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Managing employees with disabilities

 

Employers often struggle, and rightly so, with deciding how best to treat employees who have some physical or mental impairment, especially if the impairment seems to be affecting their work performance.  It is often very hard to balance the demands of expected workplace performance with an employee’s rights under the Americans with Disabilities Act (ADA) and Family and Medical Leave Act (FMLA).  A Court of Appeals decision last week provides a good review of some of the most important principals.

Factual Background

Charlene K. Wisbey worked as an Emergency Dispatcher for the City of Lincoln, Nebraska.   The position required her to receive calls for emergency service and dispatch emergency service units on a regular basis.  Prior to 2007, Wisbey’s performance evaluations were positive.

From January through February 2007, Wisbey used a significant amount of sick leave due to an upper respiratory infection. Because she had previously exhausted her allotted sick leave, the City issued her a written warning for taking excessive leave and recommended that she apply for intermittent leave under the FMLA.  On February 27, 2007, Wisbey applied for intermittent FMLA leave on the basis of depression and anxiety, claiming on the application that she had a serious health condition that rendered her “unable to perform the essential functions of her job.” Attached to the FMLA application was a medical certification from her physician, Dr. Pothuloori, stating that Wisbey suffered from recurring depression and anxiety which interfered with her sleep, energy level, motivation, and concentration.  Dr. Pothuloori’s certification also indicated that, although Wisbey was able to perform any one or more of the essential functions of her job,  she would need to take time off work intermittently over the next six months or longer.  

Because the medical certification from Dr. Pothuloori indicated that Wisbey’s concentration and motivation could be affected, the City scheduled an appointment for Wisbey with Dr. Eli Chesen, a psychiatrist, requesting that he perform a fitness-for-duty exam to determine whether Wisbey was qualified to continue her work as an emergency dispatcher.  After the examination, Dr. Chesen submitted a three-page report on his findings. The report stated that Wisbey suffered from chronic relapsing depression which intermittently interfered with her ability to function at full capacity at work, and that she was not “fit for duty as described in her job description, especially as related to tiredness, her ability to concentrate and her ongoing propensity to likely miss work.”

After receiving this report on March 28, 2007, the City expressed to Wisbey its concern that she could not perform her job, and placed Wisbey on administrative leave with pay. On April 3, 2007, the City met with Wisbey and provided her with a letter explaining that she was being terminated based on Dr. Chesen’s determination that she was unfit for duty. The letter also encouraged Wisbey to apply for long term disability benefits.  Wisbey filed suit instead.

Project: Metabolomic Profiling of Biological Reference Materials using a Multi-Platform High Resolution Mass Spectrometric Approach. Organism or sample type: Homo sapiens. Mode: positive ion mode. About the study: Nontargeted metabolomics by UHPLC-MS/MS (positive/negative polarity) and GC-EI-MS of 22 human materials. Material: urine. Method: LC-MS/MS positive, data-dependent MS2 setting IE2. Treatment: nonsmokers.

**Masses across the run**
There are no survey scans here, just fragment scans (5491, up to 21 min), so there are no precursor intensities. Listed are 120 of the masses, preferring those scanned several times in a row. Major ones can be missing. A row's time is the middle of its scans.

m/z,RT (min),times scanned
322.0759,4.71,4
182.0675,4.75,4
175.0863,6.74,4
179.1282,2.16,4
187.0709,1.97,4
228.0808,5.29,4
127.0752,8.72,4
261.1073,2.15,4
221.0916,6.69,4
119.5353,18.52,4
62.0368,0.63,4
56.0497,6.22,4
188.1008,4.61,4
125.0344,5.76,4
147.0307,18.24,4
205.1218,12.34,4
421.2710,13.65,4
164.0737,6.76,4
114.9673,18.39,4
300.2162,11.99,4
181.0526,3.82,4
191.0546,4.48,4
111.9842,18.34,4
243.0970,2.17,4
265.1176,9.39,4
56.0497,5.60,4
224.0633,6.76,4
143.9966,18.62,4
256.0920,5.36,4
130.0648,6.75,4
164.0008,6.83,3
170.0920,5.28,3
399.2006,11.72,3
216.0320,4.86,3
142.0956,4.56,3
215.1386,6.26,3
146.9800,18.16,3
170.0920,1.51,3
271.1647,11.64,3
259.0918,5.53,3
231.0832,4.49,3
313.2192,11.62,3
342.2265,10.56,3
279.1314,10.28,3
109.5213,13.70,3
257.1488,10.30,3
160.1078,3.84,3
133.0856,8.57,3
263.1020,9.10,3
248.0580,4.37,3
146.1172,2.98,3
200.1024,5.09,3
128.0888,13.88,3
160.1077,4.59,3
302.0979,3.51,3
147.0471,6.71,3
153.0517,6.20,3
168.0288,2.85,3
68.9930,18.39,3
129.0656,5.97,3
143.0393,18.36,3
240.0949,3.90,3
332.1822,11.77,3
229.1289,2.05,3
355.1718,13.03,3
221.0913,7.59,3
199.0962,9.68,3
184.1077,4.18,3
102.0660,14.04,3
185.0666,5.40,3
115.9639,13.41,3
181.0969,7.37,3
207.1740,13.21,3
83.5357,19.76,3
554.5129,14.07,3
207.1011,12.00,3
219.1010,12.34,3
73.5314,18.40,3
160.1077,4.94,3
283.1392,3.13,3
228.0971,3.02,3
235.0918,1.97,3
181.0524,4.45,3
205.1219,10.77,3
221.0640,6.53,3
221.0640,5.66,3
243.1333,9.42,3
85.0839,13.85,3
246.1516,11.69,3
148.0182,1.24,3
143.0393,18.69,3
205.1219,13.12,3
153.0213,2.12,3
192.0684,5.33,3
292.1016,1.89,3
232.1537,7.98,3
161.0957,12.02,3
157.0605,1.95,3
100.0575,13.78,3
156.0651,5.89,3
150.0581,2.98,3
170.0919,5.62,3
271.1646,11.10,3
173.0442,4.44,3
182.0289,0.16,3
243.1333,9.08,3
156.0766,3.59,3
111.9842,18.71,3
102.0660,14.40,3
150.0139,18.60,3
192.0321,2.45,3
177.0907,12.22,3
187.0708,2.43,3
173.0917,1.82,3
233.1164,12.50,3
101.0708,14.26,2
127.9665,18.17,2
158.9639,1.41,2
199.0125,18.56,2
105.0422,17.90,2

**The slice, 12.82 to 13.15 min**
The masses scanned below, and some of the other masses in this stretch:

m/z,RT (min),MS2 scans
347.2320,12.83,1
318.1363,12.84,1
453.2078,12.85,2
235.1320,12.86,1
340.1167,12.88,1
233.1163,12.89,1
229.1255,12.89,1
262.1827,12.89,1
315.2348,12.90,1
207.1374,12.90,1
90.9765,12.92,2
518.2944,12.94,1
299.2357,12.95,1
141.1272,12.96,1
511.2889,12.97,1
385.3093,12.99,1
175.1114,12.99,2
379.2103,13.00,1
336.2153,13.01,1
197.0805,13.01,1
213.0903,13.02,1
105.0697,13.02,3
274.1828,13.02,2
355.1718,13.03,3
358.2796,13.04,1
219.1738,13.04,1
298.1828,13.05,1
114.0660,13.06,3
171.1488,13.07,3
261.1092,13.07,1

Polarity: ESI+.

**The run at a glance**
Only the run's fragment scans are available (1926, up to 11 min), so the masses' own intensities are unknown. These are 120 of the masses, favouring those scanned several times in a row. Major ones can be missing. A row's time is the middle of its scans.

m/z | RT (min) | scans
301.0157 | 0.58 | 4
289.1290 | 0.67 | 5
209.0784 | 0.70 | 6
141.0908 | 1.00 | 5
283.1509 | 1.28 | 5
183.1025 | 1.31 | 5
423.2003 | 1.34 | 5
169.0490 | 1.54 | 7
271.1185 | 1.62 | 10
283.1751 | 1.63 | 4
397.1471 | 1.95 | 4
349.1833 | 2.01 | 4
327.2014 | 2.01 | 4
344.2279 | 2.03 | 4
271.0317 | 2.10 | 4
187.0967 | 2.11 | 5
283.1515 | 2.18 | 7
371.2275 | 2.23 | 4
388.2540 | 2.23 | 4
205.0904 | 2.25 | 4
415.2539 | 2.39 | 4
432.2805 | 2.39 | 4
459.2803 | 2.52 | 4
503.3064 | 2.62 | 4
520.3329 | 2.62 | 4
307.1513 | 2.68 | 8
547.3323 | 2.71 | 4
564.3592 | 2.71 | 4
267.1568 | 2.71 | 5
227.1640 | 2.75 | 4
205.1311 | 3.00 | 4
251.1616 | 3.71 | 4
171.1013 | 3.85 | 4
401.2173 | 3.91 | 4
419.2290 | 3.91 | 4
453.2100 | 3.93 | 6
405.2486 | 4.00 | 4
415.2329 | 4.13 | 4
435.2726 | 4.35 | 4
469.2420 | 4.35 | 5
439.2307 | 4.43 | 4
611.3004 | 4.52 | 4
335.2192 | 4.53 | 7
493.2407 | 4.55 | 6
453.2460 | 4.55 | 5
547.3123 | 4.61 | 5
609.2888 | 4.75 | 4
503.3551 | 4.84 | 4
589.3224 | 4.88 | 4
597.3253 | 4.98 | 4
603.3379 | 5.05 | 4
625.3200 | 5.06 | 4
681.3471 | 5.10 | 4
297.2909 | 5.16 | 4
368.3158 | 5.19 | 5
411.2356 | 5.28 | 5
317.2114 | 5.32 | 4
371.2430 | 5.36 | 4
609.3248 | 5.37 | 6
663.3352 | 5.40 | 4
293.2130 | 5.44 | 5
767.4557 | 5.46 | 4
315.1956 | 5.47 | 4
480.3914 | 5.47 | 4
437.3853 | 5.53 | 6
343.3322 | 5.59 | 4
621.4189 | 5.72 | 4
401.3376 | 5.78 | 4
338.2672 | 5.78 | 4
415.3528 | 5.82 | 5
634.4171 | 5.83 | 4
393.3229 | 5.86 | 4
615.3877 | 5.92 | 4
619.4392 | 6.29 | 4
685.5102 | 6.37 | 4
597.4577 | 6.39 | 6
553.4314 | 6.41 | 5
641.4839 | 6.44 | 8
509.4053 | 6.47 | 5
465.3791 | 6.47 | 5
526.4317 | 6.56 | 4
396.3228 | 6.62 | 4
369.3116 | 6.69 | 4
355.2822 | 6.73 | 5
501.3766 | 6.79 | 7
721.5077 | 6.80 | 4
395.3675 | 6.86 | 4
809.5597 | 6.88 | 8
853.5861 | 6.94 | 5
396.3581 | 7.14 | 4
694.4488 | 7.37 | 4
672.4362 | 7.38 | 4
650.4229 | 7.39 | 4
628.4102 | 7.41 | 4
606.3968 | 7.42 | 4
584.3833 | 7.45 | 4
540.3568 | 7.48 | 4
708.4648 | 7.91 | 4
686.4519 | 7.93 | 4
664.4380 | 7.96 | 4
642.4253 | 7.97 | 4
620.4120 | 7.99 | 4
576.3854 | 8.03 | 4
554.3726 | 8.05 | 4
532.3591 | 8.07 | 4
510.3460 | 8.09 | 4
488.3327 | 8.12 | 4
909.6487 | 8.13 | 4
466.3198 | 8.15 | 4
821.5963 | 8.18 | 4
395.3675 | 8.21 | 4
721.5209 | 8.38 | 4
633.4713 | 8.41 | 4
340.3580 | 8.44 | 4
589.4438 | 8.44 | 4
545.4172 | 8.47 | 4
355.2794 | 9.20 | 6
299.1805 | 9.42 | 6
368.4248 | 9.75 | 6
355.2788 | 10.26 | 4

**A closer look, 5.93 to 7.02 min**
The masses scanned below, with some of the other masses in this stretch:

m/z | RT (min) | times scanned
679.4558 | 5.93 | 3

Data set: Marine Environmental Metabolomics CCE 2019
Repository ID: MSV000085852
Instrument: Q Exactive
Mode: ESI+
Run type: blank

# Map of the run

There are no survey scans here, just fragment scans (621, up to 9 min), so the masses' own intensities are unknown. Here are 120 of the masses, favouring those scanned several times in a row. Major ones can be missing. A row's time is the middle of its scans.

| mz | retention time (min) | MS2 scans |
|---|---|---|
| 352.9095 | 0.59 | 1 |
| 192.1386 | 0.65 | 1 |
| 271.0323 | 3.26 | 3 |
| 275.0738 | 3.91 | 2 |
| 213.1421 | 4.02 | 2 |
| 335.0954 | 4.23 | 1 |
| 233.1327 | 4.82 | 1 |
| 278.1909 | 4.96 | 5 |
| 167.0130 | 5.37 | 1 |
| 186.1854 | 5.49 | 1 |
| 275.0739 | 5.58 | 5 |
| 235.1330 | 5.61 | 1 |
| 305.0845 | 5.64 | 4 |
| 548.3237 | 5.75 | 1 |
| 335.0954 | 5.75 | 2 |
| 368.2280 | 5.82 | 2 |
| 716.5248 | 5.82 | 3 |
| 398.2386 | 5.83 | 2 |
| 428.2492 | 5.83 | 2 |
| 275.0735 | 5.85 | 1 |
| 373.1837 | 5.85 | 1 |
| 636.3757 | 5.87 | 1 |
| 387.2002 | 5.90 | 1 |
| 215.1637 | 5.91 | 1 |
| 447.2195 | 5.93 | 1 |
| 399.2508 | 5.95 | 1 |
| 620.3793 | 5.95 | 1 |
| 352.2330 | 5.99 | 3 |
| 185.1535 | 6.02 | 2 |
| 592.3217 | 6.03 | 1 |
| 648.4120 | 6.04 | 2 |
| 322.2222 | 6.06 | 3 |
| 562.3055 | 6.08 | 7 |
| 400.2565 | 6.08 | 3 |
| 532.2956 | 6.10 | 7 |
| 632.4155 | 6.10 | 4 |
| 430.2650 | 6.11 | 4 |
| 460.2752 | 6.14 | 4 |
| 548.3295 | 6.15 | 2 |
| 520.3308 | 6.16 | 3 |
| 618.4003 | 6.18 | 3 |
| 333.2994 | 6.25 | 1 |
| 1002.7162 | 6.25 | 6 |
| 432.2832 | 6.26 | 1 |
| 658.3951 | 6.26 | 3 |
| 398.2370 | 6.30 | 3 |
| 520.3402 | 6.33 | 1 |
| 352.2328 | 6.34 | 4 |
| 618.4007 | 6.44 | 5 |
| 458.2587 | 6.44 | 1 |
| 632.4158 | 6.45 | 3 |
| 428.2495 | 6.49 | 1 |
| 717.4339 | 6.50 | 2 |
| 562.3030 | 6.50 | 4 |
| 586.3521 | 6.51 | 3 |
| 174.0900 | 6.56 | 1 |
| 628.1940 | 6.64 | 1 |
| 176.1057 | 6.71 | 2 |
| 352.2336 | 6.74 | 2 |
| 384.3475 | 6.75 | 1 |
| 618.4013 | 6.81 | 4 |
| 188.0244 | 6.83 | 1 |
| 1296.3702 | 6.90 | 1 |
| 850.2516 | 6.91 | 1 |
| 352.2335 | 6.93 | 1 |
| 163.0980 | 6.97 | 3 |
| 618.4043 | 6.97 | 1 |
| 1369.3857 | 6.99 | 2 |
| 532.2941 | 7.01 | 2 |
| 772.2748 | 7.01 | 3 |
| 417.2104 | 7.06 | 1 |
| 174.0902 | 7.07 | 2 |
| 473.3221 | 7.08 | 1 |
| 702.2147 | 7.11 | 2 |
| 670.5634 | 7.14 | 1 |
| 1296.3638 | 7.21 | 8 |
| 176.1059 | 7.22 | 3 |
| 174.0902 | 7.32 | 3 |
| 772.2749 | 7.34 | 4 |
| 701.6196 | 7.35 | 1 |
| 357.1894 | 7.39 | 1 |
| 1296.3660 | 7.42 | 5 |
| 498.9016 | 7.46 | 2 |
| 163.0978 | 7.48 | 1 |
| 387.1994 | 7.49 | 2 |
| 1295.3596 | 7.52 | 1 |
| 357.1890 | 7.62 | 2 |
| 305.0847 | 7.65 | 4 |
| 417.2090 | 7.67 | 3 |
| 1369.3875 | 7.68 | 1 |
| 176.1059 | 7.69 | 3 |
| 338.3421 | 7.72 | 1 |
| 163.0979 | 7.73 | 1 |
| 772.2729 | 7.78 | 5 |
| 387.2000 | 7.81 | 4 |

Legal Analysis

Wisbey first argued that she should not have been required to submit to a fitness-for-duty exam.  The ADA prohibits an employer from requiring a medical examination or inquiring into the disability status of an employee “unless such examination or inquiry is shown to be job-related and consistent with business necessity.”  The employer bears the burden to show the asserted business necessity is actually vital to the business and the request for a medical examination or inquiry is no broader or more intrusive than necessary.  At the same time, employers are permitted to use reasonable means to ascertain the cause of troubling behavior without exposing themselves to ADA claims, and fitness-for-duty exams are a reasonable means of making this determination.  Courts will readily find a business necessity if an employer can demonstrate a medical examination or inquiry is necessary to determine whether the employee can perform job-related duties when the employer can identify legitimate, non-discriminatory reasons to doubt the employee’s capacity to perform his or her duties (such as frequent absences), or whether an employee’s absence or request for an absence is due to legitimate medical reasons, especially where the employer has reason to suspect the employee is abusing its attendance policy.  The Court concluded that in light of Wisbey’s position as a dispatcher making life and death decisions supports, the City’s request for a fitness-for-duty exam was proper.